Ecuador may not be a mainstream tourist destination, yet this small South American country offers a dazzling array of wonders, including vast swathes of Amazon rainforest, the towering Andes mountain range and active volcanoes. Ecuador is also a stepping stone to the iconic Galapagos Islands, famous for their unique wildlife which inspired Darwin to develop his theory of evolution.
Most journeys begin in the country’s capital, Quito, famed for its Spanish colonial past and situated in the foothills of the Andes mountains at an elevation close to 3000m. Other large cities hosting international airports include Cuenca and Guayaquil.
In less than two hours you can drive to Cotopaxi National Park, dominated by the towering snow-capped volcano which still erupts on a regular basis. Baños is only three hours away and is very popular with adrenaline junkies, offering white-water rafting, canyoning and ziplining. Guenca is an eight-hour drive away but is well worth a visit as a gorgeous colonial city with cobblestone streets. In the north of Ecuador, one can find some of the best beaches such as Bahia de Caraquez, Manta and San Clemente with inexpensive hotels and great food.
The official language in Ecuador is Spanish, and visitors will find that English speakers are limited in number. Since 2000, the official currency has been the US dollar, with Ecuadorian centavo coins – identical in value to US cents – being the only money minted in Ecuador.
Driving in Ecuador is not for the faint-hearted. Ecuadorian roads are well maintained in major cities but once you venture off the beaten track the road quality deteriorates dramatically. If you intend to venture outside the cities then renting a four-wheel drive vehicle may be your best bet, especially during the rainy season between October and May, when flooding and even landslides may occur.
Bear in mind that even on the main highways, signposting is not always of a high standard and getting lost is not uncommon. A GPS system is highly recommended. Once again, many roads are not lit up at night and driving after sundown is not recommended.
Driving standards leave much to be desired, with aggressive driving and horn-blaring being commonplace. There is poor enforcement of driving laws, and it is best to be on the lookout for the sudden appearance of a pedestrian, cyclist or animal to avoid unpleasant consequences.
Car rental prices in Ecuador usually start at around $20 per day when renting for a week but can rise significantly for shorter periods. Prices do not vary significantly from month to month, and it’s probably easiest to pick up and drop off your vehicle at the airport, as there are rarely any significant savings from choosing an alternate location. Check out our list below for some great deals currently available in Ecuador.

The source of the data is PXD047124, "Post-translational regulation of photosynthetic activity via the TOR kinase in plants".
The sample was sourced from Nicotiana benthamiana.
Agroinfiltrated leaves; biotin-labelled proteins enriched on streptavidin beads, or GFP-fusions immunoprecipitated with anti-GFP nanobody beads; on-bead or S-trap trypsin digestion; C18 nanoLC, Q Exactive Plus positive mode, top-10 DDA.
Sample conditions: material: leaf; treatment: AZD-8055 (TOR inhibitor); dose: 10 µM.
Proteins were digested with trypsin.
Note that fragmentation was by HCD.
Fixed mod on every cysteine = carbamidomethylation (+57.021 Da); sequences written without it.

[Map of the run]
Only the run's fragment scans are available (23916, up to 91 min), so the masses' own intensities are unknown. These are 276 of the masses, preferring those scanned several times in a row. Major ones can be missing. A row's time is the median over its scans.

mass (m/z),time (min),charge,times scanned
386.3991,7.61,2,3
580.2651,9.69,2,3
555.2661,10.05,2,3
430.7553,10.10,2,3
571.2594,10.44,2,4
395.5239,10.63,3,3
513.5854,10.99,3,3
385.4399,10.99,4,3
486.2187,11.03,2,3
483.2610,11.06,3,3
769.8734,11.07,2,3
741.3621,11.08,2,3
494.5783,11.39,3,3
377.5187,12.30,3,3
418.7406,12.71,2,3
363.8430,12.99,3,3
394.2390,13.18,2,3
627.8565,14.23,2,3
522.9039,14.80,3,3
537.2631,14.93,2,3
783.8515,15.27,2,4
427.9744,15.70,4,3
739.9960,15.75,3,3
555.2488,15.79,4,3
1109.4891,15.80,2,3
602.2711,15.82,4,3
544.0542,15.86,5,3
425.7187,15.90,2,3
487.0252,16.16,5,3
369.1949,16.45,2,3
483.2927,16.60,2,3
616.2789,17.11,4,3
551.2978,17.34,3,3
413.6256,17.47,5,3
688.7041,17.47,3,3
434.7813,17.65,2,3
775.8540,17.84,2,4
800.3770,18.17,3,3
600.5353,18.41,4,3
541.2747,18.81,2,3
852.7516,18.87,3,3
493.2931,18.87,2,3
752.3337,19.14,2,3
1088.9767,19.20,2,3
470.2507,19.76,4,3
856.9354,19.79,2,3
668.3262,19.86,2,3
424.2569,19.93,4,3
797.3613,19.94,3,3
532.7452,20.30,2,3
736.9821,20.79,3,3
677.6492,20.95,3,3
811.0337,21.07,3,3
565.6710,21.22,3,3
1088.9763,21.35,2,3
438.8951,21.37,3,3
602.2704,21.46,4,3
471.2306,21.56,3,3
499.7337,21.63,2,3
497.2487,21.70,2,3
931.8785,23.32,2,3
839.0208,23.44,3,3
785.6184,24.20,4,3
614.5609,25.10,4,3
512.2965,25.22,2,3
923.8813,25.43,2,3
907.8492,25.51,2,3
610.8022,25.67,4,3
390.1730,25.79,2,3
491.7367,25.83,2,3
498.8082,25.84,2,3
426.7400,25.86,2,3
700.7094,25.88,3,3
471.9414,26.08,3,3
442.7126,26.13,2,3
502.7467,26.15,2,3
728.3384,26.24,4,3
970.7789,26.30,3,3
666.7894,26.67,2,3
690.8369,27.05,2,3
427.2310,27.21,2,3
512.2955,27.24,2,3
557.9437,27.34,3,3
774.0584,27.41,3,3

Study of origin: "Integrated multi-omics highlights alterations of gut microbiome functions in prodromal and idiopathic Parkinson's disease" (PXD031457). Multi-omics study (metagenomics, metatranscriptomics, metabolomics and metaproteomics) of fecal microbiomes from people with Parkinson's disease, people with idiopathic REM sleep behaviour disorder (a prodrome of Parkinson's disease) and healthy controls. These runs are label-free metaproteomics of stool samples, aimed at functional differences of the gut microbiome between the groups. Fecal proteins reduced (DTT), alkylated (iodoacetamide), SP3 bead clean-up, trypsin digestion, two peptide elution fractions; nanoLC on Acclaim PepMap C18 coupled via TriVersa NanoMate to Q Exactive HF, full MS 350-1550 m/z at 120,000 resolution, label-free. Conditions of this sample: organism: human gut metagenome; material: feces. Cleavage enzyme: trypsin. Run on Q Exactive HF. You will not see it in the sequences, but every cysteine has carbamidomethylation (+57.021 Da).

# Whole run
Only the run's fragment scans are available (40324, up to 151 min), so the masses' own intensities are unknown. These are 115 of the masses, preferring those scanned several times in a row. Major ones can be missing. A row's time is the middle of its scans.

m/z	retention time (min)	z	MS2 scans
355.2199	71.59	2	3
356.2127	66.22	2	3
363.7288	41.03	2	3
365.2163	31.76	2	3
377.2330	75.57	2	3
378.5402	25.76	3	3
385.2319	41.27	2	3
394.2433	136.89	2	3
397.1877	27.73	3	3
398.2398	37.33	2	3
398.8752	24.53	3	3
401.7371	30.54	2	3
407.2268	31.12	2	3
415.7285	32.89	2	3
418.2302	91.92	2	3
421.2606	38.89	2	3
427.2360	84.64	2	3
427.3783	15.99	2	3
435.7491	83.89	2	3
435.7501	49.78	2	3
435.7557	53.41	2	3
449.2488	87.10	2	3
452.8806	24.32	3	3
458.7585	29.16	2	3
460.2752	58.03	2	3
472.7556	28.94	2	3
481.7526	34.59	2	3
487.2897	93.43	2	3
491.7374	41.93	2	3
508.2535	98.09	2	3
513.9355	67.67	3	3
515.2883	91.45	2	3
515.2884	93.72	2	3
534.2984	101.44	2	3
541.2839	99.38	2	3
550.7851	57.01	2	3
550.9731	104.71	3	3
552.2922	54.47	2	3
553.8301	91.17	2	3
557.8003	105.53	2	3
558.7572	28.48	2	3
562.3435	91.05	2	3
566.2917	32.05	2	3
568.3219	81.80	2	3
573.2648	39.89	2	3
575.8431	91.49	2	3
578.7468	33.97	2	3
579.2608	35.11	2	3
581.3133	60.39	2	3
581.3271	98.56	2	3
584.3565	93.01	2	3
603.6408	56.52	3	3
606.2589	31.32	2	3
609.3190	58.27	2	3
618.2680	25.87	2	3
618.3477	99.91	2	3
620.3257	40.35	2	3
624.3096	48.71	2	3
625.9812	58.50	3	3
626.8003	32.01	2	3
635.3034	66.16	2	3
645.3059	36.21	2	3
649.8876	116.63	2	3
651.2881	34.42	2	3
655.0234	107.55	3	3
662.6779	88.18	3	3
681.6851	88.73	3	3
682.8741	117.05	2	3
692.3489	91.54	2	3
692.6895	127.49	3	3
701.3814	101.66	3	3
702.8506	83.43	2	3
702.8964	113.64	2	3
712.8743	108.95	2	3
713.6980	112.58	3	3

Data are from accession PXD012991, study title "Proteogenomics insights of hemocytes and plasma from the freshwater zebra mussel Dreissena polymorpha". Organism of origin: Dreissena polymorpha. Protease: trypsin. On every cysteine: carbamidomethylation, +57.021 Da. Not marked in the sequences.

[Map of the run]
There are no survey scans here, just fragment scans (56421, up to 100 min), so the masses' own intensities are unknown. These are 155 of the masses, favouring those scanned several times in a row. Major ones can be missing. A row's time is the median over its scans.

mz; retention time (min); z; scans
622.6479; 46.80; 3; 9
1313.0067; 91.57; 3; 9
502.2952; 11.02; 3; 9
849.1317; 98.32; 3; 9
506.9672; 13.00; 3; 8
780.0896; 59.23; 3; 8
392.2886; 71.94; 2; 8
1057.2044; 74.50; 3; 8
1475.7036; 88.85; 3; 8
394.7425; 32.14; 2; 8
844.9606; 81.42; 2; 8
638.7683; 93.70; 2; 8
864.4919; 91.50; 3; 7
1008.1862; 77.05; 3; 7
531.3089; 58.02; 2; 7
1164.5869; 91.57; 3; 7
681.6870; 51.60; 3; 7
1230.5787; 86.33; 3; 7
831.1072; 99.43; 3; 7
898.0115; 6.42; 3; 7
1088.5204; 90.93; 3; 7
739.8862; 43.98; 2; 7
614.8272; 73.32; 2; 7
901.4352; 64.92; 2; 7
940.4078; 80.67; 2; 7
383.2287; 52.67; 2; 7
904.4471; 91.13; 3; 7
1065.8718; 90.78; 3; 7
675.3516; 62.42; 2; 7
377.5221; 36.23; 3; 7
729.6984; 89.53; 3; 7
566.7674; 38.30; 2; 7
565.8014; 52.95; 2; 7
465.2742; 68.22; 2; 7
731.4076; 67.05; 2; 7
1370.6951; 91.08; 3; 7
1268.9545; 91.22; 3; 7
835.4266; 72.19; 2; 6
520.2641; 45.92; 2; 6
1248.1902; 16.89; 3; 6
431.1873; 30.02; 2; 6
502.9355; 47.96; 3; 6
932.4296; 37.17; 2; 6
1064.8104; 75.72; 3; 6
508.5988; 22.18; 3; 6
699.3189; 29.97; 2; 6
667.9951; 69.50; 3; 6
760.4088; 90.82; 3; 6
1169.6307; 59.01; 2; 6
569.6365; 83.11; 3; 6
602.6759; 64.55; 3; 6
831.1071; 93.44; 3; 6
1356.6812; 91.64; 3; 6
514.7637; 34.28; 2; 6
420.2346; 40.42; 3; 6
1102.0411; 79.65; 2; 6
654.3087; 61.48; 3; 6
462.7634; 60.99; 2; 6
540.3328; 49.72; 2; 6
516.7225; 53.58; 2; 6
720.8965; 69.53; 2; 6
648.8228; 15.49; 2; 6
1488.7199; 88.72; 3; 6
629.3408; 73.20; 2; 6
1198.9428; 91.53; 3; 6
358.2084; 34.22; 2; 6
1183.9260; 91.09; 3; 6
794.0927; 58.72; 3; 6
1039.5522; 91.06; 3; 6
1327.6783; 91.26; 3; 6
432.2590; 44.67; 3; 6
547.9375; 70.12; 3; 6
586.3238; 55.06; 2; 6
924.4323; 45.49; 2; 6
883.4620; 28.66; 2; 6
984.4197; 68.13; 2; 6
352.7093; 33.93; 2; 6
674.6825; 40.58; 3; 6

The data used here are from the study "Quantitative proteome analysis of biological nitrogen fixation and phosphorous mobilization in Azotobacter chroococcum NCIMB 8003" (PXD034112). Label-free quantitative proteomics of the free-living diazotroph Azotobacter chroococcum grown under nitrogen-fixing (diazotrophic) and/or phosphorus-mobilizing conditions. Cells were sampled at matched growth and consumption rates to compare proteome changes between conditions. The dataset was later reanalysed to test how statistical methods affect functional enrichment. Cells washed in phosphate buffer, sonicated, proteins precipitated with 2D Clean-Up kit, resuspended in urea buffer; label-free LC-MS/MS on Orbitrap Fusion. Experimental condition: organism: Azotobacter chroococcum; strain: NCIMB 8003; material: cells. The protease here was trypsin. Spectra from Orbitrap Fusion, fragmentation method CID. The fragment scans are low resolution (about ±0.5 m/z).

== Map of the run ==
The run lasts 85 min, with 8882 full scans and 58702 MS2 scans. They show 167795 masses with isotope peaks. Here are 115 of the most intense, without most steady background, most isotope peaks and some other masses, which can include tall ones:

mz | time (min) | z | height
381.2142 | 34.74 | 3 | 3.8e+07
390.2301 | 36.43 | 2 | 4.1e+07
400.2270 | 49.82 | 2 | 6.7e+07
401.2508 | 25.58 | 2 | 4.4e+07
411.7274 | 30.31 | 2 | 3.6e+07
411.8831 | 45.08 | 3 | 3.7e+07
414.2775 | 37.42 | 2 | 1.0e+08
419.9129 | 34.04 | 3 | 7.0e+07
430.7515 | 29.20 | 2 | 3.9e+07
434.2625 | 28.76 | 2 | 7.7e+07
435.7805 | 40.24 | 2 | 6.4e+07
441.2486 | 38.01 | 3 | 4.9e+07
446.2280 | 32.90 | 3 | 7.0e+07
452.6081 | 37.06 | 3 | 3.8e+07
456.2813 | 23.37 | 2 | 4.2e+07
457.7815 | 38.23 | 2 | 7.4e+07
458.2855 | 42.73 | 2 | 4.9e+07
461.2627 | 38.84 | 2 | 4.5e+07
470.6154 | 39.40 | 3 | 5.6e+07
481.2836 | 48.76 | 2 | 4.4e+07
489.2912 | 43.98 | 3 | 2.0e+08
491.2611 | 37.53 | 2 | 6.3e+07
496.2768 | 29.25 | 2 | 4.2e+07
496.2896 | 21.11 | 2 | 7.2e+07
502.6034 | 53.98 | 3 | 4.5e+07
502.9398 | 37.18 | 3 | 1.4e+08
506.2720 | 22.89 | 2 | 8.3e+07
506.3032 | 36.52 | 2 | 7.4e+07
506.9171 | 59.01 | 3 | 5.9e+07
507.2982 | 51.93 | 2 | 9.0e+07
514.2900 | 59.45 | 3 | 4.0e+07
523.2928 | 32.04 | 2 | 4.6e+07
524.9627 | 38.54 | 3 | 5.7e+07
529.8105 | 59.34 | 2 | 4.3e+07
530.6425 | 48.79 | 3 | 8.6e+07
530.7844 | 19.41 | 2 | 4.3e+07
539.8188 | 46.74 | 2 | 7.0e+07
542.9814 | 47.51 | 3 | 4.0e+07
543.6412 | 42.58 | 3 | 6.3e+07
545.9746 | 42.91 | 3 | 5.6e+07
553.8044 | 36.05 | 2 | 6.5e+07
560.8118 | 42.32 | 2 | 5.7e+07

Avis, Budget and Hertz are some international auto hire companies with a presence in the country, and Localiza is a Brazilian firm with good deals in the region.
In order to rent a car, you will need to be at least 21 years of age. Drivers under 25 should be prepared to pay an additional surcharge.
Police checks are common, so do not be alarmed if this occurs. Should you be pulled over by the police, you will probably be requested to show the following documents:
Traffic drives on the right.
Speed limits must be observed, or a driver risks being arrested and taken to jail. Limits vary between 30mph in urban areas, to 60mph on straight highways.
Before venturing on the road make sure that you have an adequate insurance policy.
If you are involved in accident, contact the police by dialing 101 throughout Ecuador. If you are in the Quito region, you have the added luxury of calling the tourist police and might be lucky enough to find someone who speaks English.
Breakdown recovery services are rather limited outside of Quito and the larger cities. When collecting the keys for your car you should discuss this with the rental clerk and make sure you have the necessary emergency numbers.
Many rental cars have a manual rather than automatic transmission so make sure you check about this point if you are not comfortable using a manual gear shift.
Make sure that you have a road safety kit in the trunk of the car before leaving the rental booth. Besides being important in case of a breakdown or accident, this is something that the police check if you get pulled over. Car theft can also be a problem, so whenever possible park your car in a secure garage and avoid parking in the street at night.
* Disclaimer: Prices displayed may not reflect today's rates.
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